Lukashenko extends the death penalty in Belarus. The USA criticizes that this could in future be applied to peaceful demonstrators, political dissidents or opponents of the Ukraine war. A first pointer could be a court case that has just started.
The United States has sharply criticized a new law in Belarus, according to which preparing and "attempting an act of terrorism" can be punished with the death penalty. US Secretary of State Antony Blinken said the law was aimed at pro-democracy activists and opponents of Russia's war of aggression against Ukraine. "These actions are those of an authoritarian leader desperately clinging to power through fear and intimidation."
Blinken explained that the Lukashenko regime had made politically motivated allegations of "extremism" and "terrorism" against many of the more than 1,100 political prisoners in Belarus. Such terms were also used as a pretext for the arrest of tens of thousands of other people. The US Secretary of State warned that "peaceful demonstrators, representatives of civil society, journalists, political opponents" and opponents of the Ukraine war now face the death penalty in the future.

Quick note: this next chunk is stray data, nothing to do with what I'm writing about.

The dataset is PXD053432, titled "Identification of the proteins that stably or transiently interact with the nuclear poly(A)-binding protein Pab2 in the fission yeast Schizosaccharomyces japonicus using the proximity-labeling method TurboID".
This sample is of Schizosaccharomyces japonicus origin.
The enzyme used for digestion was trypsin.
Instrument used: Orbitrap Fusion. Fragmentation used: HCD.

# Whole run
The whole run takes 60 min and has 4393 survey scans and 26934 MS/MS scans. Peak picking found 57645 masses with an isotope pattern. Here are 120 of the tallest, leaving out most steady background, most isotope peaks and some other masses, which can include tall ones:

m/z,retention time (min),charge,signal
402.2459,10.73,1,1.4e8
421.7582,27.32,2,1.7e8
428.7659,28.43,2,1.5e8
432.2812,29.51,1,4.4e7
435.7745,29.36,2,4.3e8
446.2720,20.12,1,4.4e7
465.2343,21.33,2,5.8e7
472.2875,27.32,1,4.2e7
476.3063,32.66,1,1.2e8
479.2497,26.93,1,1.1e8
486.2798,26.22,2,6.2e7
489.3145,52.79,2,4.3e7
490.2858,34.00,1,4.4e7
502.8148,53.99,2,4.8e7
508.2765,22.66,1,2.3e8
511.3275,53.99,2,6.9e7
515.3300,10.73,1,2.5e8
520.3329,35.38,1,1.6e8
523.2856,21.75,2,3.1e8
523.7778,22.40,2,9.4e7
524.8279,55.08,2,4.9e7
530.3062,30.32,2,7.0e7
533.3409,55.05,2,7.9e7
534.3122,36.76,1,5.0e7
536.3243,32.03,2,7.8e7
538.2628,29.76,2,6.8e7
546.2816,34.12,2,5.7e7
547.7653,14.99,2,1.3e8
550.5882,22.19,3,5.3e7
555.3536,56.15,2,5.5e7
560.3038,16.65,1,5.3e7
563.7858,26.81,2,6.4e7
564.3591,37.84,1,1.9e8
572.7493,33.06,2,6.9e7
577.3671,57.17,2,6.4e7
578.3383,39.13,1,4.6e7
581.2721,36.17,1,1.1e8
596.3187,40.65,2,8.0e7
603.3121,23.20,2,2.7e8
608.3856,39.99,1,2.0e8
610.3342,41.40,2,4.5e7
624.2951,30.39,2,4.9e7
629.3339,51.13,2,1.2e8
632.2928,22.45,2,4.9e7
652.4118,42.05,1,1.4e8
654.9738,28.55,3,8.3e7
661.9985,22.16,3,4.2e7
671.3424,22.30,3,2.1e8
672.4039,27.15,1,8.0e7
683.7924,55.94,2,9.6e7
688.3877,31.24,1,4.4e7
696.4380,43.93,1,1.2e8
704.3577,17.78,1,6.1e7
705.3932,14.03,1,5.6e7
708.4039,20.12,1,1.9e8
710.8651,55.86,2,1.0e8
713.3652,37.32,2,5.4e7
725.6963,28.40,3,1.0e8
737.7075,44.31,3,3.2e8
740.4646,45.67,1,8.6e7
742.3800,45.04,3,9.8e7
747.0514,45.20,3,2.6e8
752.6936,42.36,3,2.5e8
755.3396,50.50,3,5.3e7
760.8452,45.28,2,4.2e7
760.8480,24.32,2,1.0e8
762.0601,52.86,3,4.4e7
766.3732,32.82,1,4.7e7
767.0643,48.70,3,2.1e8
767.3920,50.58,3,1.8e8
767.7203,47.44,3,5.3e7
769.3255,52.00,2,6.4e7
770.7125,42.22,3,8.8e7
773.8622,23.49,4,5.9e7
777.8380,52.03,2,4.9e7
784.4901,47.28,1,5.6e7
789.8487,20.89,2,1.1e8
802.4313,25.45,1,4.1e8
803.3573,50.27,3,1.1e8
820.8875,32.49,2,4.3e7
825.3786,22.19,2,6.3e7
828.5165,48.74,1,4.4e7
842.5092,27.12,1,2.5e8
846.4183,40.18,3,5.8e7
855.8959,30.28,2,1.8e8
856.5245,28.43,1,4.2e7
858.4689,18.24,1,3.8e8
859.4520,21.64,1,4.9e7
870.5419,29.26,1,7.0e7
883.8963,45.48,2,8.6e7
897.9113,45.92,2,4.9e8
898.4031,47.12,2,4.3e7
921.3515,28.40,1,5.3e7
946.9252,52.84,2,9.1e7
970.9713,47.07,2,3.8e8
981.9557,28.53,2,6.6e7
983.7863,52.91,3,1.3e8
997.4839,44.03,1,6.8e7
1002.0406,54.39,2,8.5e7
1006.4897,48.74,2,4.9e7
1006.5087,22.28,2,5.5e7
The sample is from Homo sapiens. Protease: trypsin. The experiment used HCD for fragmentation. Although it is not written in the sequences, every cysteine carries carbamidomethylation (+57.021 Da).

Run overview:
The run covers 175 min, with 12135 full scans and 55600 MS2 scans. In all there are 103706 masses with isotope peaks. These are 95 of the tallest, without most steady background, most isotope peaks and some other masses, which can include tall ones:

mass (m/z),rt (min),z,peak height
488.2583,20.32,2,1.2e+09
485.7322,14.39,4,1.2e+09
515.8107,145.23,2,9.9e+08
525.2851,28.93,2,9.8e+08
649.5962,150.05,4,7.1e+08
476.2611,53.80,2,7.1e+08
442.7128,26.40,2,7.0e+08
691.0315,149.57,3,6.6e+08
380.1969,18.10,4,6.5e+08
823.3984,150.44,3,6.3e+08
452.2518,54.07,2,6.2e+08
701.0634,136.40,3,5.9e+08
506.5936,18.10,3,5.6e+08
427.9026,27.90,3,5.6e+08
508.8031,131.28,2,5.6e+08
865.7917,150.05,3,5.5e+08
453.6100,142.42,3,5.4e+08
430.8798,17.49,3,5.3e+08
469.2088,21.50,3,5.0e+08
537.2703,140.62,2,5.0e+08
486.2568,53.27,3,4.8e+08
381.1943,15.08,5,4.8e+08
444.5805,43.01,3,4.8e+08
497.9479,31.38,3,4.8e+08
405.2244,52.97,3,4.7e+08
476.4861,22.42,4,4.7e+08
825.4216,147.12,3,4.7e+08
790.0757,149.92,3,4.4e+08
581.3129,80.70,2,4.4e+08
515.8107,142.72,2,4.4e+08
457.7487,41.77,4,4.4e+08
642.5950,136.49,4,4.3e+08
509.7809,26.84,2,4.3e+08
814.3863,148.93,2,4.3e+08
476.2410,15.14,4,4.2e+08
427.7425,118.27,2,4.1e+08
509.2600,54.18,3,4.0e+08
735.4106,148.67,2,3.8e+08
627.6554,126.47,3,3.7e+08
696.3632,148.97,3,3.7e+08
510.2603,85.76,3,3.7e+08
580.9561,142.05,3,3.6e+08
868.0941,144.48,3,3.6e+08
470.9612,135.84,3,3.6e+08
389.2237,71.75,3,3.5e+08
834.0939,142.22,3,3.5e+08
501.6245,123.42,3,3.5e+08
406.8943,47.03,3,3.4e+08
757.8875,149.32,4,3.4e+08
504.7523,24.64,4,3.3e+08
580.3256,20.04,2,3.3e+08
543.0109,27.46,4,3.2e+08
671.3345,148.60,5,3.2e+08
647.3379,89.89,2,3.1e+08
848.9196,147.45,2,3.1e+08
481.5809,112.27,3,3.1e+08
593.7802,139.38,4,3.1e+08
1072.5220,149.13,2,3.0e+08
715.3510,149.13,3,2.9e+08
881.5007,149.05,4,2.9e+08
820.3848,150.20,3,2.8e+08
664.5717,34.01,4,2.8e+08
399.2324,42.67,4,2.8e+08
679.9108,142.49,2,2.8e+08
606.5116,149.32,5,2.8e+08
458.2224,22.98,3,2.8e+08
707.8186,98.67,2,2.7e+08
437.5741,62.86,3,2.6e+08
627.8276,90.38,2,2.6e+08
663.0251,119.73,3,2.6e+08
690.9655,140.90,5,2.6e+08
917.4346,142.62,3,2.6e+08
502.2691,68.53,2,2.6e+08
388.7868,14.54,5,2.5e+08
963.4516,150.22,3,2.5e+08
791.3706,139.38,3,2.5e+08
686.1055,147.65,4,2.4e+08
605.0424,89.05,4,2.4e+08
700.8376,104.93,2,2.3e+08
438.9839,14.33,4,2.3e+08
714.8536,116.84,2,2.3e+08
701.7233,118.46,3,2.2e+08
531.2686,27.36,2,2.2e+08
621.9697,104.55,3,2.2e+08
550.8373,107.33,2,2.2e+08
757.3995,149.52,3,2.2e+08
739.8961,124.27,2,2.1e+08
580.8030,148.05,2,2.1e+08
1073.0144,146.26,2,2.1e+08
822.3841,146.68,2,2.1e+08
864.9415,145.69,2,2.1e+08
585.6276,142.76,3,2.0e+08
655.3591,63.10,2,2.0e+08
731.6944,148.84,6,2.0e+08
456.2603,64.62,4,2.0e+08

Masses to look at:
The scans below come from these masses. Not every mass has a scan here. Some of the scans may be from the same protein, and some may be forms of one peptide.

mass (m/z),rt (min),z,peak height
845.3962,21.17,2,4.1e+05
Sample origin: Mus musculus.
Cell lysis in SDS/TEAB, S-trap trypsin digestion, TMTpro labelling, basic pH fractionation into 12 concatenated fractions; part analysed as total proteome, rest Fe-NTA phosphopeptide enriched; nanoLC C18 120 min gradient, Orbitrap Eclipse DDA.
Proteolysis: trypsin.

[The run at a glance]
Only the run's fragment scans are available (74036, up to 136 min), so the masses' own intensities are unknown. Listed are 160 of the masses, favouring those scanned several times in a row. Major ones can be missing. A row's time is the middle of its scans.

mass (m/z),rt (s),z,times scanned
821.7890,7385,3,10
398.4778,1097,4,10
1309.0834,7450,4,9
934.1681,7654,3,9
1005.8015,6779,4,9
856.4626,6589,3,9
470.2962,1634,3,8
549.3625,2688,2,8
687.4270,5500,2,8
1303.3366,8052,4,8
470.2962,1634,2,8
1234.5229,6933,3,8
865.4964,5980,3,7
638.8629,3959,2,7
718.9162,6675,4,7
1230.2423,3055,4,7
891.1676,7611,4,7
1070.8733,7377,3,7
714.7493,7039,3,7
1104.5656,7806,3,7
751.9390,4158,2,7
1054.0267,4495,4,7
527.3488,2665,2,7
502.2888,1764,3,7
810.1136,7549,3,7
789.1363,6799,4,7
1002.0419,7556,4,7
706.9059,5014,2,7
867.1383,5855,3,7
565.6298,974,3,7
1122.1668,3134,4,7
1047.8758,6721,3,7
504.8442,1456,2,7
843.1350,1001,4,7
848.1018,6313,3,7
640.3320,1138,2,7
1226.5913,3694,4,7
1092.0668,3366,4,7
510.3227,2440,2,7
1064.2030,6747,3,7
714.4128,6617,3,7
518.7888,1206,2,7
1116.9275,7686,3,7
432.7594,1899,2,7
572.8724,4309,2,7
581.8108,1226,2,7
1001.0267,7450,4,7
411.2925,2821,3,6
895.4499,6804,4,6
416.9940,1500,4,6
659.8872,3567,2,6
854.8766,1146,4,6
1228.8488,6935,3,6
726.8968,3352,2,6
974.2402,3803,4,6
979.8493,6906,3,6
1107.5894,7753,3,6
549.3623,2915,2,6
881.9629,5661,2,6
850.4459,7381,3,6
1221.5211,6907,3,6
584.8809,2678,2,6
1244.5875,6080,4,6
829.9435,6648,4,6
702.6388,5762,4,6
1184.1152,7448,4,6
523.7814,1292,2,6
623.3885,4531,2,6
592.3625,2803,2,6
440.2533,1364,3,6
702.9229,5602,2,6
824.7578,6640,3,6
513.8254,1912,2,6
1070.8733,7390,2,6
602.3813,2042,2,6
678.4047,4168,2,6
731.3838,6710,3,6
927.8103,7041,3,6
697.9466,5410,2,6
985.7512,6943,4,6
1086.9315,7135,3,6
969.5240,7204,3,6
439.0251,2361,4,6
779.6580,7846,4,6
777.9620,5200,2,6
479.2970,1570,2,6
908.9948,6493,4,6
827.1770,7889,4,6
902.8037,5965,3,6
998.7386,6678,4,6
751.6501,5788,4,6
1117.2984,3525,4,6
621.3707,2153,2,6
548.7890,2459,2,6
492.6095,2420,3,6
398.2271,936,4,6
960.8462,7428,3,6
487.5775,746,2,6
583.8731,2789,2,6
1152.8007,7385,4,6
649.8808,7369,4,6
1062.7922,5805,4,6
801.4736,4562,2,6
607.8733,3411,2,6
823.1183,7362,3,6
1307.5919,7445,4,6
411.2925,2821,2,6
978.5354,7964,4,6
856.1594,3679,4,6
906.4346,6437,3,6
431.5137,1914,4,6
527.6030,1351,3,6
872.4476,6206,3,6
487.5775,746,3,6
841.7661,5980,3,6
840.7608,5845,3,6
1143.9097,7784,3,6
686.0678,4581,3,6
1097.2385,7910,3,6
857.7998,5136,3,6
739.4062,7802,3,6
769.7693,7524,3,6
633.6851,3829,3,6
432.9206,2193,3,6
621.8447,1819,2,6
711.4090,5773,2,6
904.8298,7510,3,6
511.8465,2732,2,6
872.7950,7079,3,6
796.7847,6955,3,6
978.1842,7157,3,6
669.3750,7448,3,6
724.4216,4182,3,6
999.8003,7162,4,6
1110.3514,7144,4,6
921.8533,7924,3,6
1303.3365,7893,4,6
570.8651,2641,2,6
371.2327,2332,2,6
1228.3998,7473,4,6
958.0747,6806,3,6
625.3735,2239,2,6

The Russian news agency RIA Novosti previously reported that Lukashenko had signed the law extending the death penalty. Until now, only perpetrators of an attack could be punished with the death penalty in Belarus.
Since the mass protests against Lukashenko's controversial re-election in August 2020, numerous government opponents in Belarus have been accused of attempting or preparing an "act of terrorism", including opposition leader Svetlana Tichanovskaya, who fled into exile.
A new trial against twelve government opponents, who are accused of, among other things, "preparing acts of terrorism", began in the city of Grodno on Wednesday, according to the Belarusian human rights center Vyazna. The group is accused of setting fire to a police officer's car and house and then blowing up another man's car. Belarus is the last country in Europe still using the death penalty.